Pork Stew with Chestnuts served with Pumpkin Polenta
Pork Stew with Chestnuts (Spezzatino di maiale e castagne) served with Pumpkin Polenta
Recipe and notes courtesy of Joyce Goldstein, from Italian Slow and Savory.
“This recipe was originally prepared with wild boar, a rare commodity at most markets. I always use pork shoulder for this dish, however, and the results are sensational. If you want to try the more exotic version, ask your butcher to order some boar for you. True wild boar, rather than farm raised, would need to be marinated in the wine and vegetables for a few days to tame the gamey taste before it could be cooked. But if you are using pork or even farm-raised boar, you can marinate it overnight to infuse it with flavor if you like, or you can skip the marinating. The chestnuts make a superb addition. Peeling them is tedious work, of course, but the effort is worth it in this case, as the nuts add immeasurable sweetness and richness to the stew. If fresh chestnuts are not in the market, use dried chestnuts or vacuum-packed cooked chestnuts. Serve the stew with polenta.”
1 1/2 pounds fresh chestnuts, or 1/2 pound vacuum-packed cooked chestnuts
5 to 6 tablespoons olive oil
1 yellow onion, finely chopped
2 carrots, peeled and finely chopped
1 celery heart, finely chopped
6 to 8 fresh sage leaves, finely chopped
2 pounds boneless pork shoulder, cut into 2-inch pieces
Freshly ground black pepper
6 juniper berries, smashed; 4 or 5 whole cloves; and 1 cinnamon stick, 3 inches long, tied in a cheesecloth sachet
3 cups Valpolicella or other dry red wine
1. If using fresh chestnuts, cut an X on the flat side of each chestnut. Place the chestnuts in a saucepan, add water to cover, bring to a boil, salt lightly, and boil for 5 to 10 minutes. Remove from the heat. Lift the chestnuts from the water one at a time and peel, starting at the X and removing both the hard outer shell and the bitter inner skin (they are easiest to peel while still hot). Set the peeled chestnuts aside. If using vacuum-packed chestnuts, set aside.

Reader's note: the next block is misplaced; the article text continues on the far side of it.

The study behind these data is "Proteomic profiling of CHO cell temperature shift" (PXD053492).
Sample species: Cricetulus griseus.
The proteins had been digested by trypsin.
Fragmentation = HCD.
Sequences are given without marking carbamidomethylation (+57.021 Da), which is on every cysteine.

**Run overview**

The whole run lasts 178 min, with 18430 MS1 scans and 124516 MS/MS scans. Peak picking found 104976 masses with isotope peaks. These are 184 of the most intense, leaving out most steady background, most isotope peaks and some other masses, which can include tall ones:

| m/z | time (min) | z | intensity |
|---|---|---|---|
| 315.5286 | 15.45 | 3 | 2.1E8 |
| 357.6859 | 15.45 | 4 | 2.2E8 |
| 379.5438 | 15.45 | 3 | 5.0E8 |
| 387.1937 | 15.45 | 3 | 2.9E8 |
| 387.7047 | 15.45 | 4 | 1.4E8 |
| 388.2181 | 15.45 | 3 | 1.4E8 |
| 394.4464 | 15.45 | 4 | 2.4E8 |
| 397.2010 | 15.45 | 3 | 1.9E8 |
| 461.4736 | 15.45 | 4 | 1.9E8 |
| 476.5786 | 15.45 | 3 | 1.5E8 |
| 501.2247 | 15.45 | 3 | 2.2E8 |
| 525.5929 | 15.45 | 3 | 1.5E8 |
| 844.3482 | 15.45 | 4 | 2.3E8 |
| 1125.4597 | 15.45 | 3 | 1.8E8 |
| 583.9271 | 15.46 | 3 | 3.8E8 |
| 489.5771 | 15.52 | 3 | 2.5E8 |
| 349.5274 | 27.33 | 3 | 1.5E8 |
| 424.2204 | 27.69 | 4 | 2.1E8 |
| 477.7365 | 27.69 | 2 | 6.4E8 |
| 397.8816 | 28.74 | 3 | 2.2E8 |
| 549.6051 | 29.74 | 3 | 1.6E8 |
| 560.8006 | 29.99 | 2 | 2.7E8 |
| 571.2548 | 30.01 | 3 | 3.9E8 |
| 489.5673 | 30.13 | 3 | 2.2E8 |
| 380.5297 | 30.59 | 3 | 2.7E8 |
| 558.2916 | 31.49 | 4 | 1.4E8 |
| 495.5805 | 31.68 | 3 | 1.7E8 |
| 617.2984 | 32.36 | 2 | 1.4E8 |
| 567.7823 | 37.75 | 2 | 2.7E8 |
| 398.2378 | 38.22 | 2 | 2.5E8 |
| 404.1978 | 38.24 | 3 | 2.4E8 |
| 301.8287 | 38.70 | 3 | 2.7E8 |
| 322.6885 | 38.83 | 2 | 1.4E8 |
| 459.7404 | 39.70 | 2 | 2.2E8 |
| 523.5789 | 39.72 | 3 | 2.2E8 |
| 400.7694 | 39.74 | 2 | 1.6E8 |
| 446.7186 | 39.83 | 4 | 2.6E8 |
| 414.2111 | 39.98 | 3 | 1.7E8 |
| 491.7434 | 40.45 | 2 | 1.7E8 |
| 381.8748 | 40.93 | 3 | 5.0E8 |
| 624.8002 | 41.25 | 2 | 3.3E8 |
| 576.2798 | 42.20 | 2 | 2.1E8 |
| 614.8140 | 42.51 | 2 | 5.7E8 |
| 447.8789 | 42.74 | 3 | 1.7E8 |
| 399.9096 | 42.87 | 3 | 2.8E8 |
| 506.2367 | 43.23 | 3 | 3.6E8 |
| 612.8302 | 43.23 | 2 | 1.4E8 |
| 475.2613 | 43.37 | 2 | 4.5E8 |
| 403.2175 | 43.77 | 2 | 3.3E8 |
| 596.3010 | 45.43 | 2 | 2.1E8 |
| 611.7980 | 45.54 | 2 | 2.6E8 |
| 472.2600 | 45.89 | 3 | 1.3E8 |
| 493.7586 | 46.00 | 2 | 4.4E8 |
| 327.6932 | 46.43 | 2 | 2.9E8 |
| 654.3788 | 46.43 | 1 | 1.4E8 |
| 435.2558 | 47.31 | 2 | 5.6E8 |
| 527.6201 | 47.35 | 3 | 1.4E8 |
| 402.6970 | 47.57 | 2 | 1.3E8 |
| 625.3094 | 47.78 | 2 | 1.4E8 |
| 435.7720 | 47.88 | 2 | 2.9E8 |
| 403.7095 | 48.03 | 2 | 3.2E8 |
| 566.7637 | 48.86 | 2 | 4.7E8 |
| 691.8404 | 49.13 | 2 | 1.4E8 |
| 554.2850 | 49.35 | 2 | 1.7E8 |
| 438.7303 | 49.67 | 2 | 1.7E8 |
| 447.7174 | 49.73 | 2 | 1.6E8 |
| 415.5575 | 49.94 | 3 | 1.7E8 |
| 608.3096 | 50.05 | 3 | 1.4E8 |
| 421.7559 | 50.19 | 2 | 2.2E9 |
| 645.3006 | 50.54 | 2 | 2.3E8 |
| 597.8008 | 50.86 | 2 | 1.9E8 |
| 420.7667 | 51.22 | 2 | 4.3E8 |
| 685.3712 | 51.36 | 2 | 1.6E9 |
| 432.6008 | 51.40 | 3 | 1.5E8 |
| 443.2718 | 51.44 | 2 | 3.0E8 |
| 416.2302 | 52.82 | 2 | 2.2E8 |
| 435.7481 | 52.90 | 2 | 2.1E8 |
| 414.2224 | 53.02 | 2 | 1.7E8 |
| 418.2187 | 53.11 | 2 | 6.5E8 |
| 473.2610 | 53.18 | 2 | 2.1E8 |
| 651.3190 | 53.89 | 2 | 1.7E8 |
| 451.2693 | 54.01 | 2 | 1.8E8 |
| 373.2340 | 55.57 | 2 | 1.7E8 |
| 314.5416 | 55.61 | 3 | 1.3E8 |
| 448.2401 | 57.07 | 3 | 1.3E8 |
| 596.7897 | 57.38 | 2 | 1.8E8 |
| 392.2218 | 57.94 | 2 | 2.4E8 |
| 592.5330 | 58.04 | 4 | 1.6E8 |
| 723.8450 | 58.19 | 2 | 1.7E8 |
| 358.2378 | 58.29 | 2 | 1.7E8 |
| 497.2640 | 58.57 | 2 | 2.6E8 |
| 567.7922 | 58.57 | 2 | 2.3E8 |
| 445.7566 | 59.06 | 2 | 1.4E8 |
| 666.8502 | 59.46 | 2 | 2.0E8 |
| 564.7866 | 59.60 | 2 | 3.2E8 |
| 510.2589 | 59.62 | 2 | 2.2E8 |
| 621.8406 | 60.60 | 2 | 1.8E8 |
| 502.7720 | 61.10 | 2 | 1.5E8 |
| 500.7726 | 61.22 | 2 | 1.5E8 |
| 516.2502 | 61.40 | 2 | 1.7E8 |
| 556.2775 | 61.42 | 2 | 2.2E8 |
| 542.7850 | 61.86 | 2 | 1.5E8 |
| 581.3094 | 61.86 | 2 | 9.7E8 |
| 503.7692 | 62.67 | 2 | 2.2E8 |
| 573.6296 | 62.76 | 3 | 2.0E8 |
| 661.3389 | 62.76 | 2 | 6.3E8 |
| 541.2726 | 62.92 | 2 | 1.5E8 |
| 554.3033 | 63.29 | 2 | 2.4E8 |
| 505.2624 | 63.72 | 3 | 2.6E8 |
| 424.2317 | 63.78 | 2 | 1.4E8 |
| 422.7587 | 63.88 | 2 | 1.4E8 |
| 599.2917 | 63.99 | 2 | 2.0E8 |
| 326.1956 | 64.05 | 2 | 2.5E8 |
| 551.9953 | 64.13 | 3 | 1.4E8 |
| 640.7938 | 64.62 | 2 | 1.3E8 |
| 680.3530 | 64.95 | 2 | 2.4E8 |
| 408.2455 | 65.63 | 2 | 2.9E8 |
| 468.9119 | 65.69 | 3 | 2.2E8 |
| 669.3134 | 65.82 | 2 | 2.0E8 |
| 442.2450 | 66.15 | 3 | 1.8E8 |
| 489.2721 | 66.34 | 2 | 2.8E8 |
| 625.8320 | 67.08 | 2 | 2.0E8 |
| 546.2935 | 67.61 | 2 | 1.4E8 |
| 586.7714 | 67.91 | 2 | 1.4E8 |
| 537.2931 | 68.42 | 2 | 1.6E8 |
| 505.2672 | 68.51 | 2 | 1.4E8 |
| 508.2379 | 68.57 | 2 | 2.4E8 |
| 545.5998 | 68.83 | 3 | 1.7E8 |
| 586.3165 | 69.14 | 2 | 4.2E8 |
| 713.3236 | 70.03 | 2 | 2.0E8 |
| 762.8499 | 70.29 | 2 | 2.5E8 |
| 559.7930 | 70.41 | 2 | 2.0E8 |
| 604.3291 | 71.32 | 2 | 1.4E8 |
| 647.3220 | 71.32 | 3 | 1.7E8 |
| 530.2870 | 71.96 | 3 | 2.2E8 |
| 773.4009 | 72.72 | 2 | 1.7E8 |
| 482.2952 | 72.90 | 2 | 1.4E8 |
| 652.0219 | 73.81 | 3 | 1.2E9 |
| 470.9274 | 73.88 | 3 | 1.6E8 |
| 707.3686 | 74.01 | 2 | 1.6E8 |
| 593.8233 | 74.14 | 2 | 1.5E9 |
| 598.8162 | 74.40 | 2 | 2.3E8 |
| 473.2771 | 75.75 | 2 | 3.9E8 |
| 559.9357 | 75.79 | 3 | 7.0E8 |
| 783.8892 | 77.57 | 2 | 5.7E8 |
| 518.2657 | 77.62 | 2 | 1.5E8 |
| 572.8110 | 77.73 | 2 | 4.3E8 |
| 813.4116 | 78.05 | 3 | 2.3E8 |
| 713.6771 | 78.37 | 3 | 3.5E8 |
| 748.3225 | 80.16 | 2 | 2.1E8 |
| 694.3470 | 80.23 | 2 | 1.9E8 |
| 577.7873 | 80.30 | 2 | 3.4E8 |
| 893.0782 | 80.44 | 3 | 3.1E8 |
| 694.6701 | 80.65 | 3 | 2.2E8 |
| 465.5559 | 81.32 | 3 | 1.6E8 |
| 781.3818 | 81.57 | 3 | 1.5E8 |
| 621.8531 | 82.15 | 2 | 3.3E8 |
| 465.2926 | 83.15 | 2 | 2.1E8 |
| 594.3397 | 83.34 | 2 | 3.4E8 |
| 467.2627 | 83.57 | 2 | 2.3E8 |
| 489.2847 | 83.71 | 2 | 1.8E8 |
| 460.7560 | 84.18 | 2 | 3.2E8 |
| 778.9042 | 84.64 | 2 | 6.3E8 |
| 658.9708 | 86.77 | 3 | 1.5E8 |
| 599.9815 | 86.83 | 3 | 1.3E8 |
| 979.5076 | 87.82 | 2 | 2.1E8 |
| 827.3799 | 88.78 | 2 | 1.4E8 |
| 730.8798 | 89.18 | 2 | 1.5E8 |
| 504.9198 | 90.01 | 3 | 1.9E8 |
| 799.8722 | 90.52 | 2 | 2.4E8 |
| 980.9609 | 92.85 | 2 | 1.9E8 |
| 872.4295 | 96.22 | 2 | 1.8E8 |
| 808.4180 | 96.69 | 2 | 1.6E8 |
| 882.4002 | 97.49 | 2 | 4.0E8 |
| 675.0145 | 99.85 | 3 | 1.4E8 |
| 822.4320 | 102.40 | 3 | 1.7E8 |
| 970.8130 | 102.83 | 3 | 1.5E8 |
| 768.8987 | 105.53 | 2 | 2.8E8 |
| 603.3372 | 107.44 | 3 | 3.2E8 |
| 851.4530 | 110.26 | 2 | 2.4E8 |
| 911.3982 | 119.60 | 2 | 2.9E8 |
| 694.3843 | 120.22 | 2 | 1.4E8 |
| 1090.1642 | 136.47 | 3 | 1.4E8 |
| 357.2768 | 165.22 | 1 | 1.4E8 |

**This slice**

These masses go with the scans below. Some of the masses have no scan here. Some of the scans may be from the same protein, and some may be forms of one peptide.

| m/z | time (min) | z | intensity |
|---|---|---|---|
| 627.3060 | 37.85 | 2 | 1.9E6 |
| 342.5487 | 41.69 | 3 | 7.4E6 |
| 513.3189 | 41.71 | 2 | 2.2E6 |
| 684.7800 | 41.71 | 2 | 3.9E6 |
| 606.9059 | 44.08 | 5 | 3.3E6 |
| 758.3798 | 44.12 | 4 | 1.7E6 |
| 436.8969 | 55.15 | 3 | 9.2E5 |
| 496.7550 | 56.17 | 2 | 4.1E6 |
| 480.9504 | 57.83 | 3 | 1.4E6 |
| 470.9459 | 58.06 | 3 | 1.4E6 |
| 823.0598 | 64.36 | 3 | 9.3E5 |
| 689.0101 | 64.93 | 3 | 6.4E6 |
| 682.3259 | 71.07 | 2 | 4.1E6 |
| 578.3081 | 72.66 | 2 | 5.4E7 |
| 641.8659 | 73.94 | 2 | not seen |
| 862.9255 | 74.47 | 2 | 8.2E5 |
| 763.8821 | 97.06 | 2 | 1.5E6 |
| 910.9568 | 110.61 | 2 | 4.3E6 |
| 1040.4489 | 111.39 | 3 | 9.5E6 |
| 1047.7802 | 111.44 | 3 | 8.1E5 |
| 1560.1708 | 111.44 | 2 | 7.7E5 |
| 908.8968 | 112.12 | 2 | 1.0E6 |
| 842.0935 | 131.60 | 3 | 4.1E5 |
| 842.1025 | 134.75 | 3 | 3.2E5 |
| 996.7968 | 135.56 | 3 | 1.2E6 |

2. In a large sauté pan, heat 2 tablespoons of the olive oil over medium heat. Add the onion, carrots, celery, and sage and sauté until pale gold, about 12 minutes. Using a slotted spoon, transfer the vegetables to a Dutch oven.
3. Return the sauté pan to high heat and add 2 to 3 tablespoons of the olive oil. Working in batches, brown the pork on all sides, adding oil as needed and seasoning with salt and pepper as you turn the meat. Each batch should take 8 to 10 minutes. As each batch is ready, use a slotted spoon to transfer it to the Dutch oven.
4. When all of the pork has been browned, add the spice sachet and wine to the Dutch oven. Place over medium heat and bring to a gentle boil. Reduce the heat to low, cover, and simmer until the meat is tender, about 1 1/2 hours, adding the chestnuts during the last 20 minutes.
5. Remove and discard the spice sachet. If there is too much liquid in the pot, use a slotted spoon to transfer the pork and chestnuts to a bowl. Return the pan to high heat and boil the pan juices until they are reduced to a good consistency. Return the pork and chestnuts to the pan, reheat gently, then serve.
Variation: Add 1/2 cup grappa- or Cognac-plumped prunes with the chestnuts.
Pumpkin or Butternuts Squash Polenta
“This is a blend of a classic Northern Italian ravioli filling and baked polenta. The sweetness of the squash and the richness of the cornmeal provide a fine accompaniment for meat or poultry. The polenta can be served soft. Any left over polenta can be turned out onto a baking dish, refrigerated, then cut into cakes and baked or sauteed.”
Serves: 6-12, depending upon portion size
2 1/2 pounds butternut squash or 2 pounds yams or sweet potatoes
1/4 cup milk
4 tablespoons softened unsalted butter plus more for gratin dishes
1 teaspoon freshly grated nutmeg
2 cups coarse cornmeal for polenta
7 cups cold water
2-3 tablespoons chopped fresh sage
1 cup grated parmesan cheese
optional; chopped toasted hazelnuts
1. Preheat oven to 400 degrees. Bake the yams and or squash until soft, about 1 hour. If using yams or sweet potatoes, peel and mash. Or if using squash, cut in half, scoop out the seeds and mash or put through a ricer. Beat in milk and butter. Season with nutmeg, and a pinch of cinnamon if desired, and salt and pepper. Set aside.
2. Combine polenta and cold water in a large saucepan and stirring quite often, bring up to a boil. Reduce heat and simmer over low heat, stirring often, until thickened, about 30 minutes, or until cornmeal is no longer grainy on your tongue. Add more water if needed until polenta is cooked. Whisk in pureed squash, parmesan and chopped sage, and mix well to combine. Season again with salt, pepper and nutmeg.
3. Serve hot or pour into a well buttered or parchment lined baking pan ( 16x12x1) and refrigerate. When firmed up, cover well with plastic wrap.
4. When polenta is firm and cold, cut into desired shapes such as triangles, rectangles, squares or strips, with a knife or biscuit cutter ( if you want rounds.) Cover with plastic wrap and refrigerate until ready to bake or saute.